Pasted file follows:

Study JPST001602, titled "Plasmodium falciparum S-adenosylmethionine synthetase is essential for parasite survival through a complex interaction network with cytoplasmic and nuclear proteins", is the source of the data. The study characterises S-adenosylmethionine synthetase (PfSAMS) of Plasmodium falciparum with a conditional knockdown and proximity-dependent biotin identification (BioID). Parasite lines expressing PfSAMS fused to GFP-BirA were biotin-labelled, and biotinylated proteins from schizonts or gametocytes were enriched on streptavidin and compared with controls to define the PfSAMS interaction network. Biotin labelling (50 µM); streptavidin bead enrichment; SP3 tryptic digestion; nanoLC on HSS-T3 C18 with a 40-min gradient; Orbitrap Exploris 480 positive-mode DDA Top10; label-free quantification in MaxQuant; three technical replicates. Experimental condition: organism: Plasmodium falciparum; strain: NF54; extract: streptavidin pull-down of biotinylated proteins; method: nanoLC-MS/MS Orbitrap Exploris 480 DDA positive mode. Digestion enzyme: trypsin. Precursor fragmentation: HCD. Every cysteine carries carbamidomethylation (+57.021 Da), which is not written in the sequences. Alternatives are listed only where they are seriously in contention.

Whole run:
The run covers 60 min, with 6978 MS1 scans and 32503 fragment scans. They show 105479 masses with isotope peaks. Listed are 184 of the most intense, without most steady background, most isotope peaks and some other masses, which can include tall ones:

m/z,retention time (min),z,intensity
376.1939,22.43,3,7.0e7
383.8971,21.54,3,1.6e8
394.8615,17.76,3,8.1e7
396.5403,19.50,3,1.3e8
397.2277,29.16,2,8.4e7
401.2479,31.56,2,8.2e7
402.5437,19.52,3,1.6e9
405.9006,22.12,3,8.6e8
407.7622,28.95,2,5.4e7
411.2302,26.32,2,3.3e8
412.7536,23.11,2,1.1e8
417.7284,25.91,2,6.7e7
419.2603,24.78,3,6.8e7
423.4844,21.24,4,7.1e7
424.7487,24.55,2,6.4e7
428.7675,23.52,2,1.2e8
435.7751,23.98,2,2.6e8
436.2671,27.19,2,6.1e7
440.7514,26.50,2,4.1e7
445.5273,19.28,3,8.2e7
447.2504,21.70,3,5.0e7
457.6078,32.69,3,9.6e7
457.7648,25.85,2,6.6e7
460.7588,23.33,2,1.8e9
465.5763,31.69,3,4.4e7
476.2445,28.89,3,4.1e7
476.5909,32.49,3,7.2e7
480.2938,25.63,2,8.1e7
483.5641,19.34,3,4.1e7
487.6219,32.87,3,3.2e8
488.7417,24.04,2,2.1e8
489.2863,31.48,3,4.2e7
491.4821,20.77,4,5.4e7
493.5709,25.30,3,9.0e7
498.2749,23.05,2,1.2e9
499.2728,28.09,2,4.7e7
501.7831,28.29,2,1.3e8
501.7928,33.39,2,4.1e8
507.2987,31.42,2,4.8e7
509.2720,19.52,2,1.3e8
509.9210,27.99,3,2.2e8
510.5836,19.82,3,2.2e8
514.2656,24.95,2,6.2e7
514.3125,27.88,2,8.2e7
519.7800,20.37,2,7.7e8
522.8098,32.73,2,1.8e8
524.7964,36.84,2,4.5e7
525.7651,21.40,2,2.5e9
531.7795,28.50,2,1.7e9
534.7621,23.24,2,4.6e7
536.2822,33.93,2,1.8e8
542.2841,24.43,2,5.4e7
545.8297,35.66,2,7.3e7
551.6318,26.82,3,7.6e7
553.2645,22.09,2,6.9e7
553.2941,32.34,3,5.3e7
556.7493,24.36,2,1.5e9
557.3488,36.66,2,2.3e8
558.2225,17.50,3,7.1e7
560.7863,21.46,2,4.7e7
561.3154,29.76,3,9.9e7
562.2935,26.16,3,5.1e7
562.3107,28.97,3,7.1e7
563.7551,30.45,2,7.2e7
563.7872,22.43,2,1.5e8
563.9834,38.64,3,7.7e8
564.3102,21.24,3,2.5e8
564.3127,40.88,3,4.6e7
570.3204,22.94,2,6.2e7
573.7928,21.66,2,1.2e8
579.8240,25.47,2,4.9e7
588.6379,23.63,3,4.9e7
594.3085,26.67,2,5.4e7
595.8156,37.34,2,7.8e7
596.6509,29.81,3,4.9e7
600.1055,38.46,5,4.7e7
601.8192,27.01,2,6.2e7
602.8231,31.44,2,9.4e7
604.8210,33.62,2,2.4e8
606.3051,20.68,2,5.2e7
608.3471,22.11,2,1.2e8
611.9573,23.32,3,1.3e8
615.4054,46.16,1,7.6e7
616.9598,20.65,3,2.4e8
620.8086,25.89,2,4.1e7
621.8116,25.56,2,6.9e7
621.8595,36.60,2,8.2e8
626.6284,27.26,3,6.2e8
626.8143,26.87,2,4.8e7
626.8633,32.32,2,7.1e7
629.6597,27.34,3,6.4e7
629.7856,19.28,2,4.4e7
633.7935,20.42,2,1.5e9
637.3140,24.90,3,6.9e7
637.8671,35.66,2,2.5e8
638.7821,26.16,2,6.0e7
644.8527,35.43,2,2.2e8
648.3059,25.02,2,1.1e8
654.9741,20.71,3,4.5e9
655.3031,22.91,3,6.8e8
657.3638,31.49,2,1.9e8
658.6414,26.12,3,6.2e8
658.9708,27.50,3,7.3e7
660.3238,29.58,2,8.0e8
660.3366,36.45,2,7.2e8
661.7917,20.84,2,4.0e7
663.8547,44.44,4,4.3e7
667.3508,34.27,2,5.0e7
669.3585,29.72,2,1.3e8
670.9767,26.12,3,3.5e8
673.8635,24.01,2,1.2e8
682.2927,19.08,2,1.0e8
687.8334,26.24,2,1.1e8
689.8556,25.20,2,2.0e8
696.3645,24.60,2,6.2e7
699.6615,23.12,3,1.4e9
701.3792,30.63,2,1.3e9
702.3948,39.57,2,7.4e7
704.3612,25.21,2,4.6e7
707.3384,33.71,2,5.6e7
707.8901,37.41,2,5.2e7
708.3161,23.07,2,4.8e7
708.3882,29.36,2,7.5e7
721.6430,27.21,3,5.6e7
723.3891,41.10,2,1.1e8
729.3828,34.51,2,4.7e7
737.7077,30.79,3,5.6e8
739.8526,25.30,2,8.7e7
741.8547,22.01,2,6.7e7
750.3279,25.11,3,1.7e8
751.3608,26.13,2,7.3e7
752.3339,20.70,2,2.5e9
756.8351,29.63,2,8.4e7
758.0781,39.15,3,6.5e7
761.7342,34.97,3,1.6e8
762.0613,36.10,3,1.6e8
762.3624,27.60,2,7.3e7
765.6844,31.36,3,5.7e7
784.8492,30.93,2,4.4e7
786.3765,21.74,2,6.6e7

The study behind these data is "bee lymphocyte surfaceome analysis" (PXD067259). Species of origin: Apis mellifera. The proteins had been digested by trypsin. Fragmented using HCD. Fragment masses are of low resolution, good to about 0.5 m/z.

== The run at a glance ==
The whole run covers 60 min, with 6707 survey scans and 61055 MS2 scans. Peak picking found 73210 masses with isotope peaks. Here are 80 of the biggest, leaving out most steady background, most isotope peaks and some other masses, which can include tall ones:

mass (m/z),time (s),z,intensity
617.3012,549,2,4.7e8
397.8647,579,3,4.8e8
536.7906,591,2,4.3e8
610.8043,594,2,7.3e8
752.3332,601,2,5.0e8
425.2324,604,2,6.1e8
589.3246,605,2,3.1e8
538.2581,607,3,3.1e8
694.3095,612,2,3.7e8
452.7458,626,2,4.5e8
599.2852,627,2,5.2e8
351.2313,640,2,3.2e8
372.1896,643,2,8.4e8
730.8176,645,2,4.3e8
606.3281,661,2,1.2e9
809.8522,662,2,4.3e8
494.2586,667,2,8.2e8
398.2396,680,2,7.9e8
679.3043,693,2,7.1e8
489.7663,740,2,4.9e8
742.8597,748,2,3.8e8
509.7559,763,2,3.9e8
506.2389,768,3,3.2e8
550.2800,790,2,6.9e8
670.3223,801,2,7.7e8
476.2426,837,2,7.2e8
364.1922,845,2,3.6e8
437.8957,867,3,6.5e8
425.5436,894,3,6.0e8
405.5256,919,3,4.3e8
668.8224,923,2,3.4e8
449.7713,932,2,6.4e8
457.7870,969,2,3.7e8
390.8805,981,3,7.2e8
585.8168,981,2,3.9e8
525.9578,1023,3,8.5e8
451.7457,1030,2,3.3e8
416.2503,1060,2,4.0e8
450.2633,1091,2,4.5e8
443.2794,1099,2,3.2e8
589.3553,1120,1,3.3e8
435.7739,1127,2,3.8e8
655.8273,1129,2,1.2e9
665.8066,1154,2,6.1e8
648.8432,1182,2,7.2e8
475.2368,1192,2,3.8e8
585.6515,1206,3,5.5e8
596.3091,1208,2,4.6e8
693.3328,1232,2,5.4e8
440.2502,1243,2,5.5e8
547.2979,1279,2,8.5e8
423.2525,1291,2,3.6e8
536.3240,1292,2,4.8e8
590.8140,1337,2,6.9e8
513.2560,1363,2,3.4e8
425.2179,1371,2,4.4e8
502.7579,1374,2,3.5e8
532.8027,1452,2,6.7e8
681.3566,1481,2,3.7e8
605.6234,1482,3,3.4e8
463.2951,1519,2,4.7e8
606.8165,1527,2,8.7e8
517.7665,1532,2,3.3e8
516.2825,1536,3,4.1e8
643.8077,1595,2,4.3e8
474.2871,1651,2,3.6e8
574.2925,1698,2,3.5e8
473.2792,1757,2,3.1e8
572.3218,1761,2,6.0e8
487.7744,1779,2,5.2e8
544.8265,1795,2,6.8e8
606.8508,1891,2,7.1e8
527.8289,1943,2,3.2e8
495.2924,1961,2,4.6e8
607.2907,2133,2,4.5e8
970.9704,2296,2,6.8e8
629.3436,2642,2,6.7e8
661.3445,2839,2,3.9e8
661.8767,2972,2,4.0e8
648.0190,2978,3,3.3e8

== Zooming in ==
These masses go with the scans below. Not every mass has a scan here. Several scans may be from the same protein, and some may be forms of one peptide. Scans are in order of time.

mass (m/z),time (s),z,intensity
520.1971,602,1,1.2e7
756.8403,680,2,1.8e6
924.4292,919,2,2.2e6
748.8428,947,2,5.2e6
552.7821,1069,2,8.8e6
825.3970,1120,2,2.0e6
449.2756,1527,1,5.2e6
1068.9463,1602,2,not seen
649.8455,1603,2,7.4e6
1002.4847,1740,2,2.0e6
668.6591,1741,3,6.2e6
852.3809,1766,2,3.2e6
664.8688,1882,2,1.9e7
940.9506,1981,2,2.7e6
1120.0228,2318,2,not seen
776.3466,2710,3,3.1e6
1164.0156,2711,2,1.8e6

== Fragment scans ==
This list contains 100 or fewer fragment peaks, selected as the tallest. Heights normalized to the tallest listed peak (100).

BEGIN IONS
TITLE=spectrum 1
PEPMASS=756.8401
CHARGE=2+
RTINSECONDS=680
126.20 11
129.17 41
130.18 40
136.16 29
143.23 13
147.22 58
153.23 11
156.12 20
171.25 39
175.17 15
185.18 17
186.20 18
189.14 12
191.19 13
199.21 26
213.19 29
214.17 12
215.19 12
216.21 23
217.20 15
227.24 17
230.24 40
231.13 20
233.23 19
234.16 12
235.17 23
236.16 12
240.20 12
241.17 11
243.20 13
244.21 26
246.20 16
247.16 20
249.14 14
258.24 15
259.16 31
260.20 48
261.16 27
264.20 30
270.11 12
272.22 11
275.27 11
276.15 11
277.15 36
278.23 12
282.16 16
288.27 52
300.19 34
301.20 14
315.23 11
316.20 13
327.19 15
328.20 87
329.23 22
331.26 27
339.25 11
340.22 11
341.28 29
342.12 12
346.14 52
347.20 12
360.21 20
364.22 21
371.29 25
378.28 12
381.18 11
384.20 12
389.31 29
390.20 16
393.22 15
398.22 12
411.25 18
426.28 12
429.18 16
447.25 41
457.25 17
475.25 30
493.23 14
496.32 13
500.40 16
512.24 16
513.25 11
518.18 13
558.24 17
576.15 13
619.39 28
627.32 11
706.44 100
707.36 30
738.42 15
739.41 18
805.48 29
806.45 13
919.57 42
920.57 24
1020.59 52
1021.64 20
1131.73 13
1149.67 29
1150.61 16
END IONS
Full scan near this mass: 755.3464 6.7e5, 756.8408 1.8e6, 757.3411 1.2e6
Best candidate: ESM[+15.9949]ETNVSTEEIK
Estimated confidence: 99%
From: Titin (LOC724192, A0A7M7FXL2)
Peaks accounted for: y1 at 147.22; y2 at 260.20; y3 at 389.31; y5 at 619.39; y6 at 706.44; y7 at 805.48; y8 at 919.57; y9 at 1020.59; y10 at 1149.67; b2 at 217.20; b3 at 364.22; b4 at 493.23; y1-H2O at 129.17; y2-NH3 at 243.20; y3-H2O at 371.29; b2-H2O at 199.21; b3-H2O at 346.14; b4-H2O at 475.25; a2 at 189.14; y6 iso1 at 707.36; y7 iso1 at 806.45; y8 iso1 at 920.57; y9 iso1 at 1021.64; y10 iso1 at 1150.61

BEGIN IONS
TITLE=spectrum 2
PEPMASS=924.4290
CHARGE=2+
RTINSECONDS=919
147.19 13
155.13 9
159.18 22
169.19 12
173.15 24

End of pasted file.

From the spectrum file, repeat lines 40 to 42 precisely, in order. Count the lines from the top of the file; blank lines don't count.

499.2728,28.09,2,4.7e7
501.7831,28.29,2,1.3e8
501.7928,33.39,2,4.1e8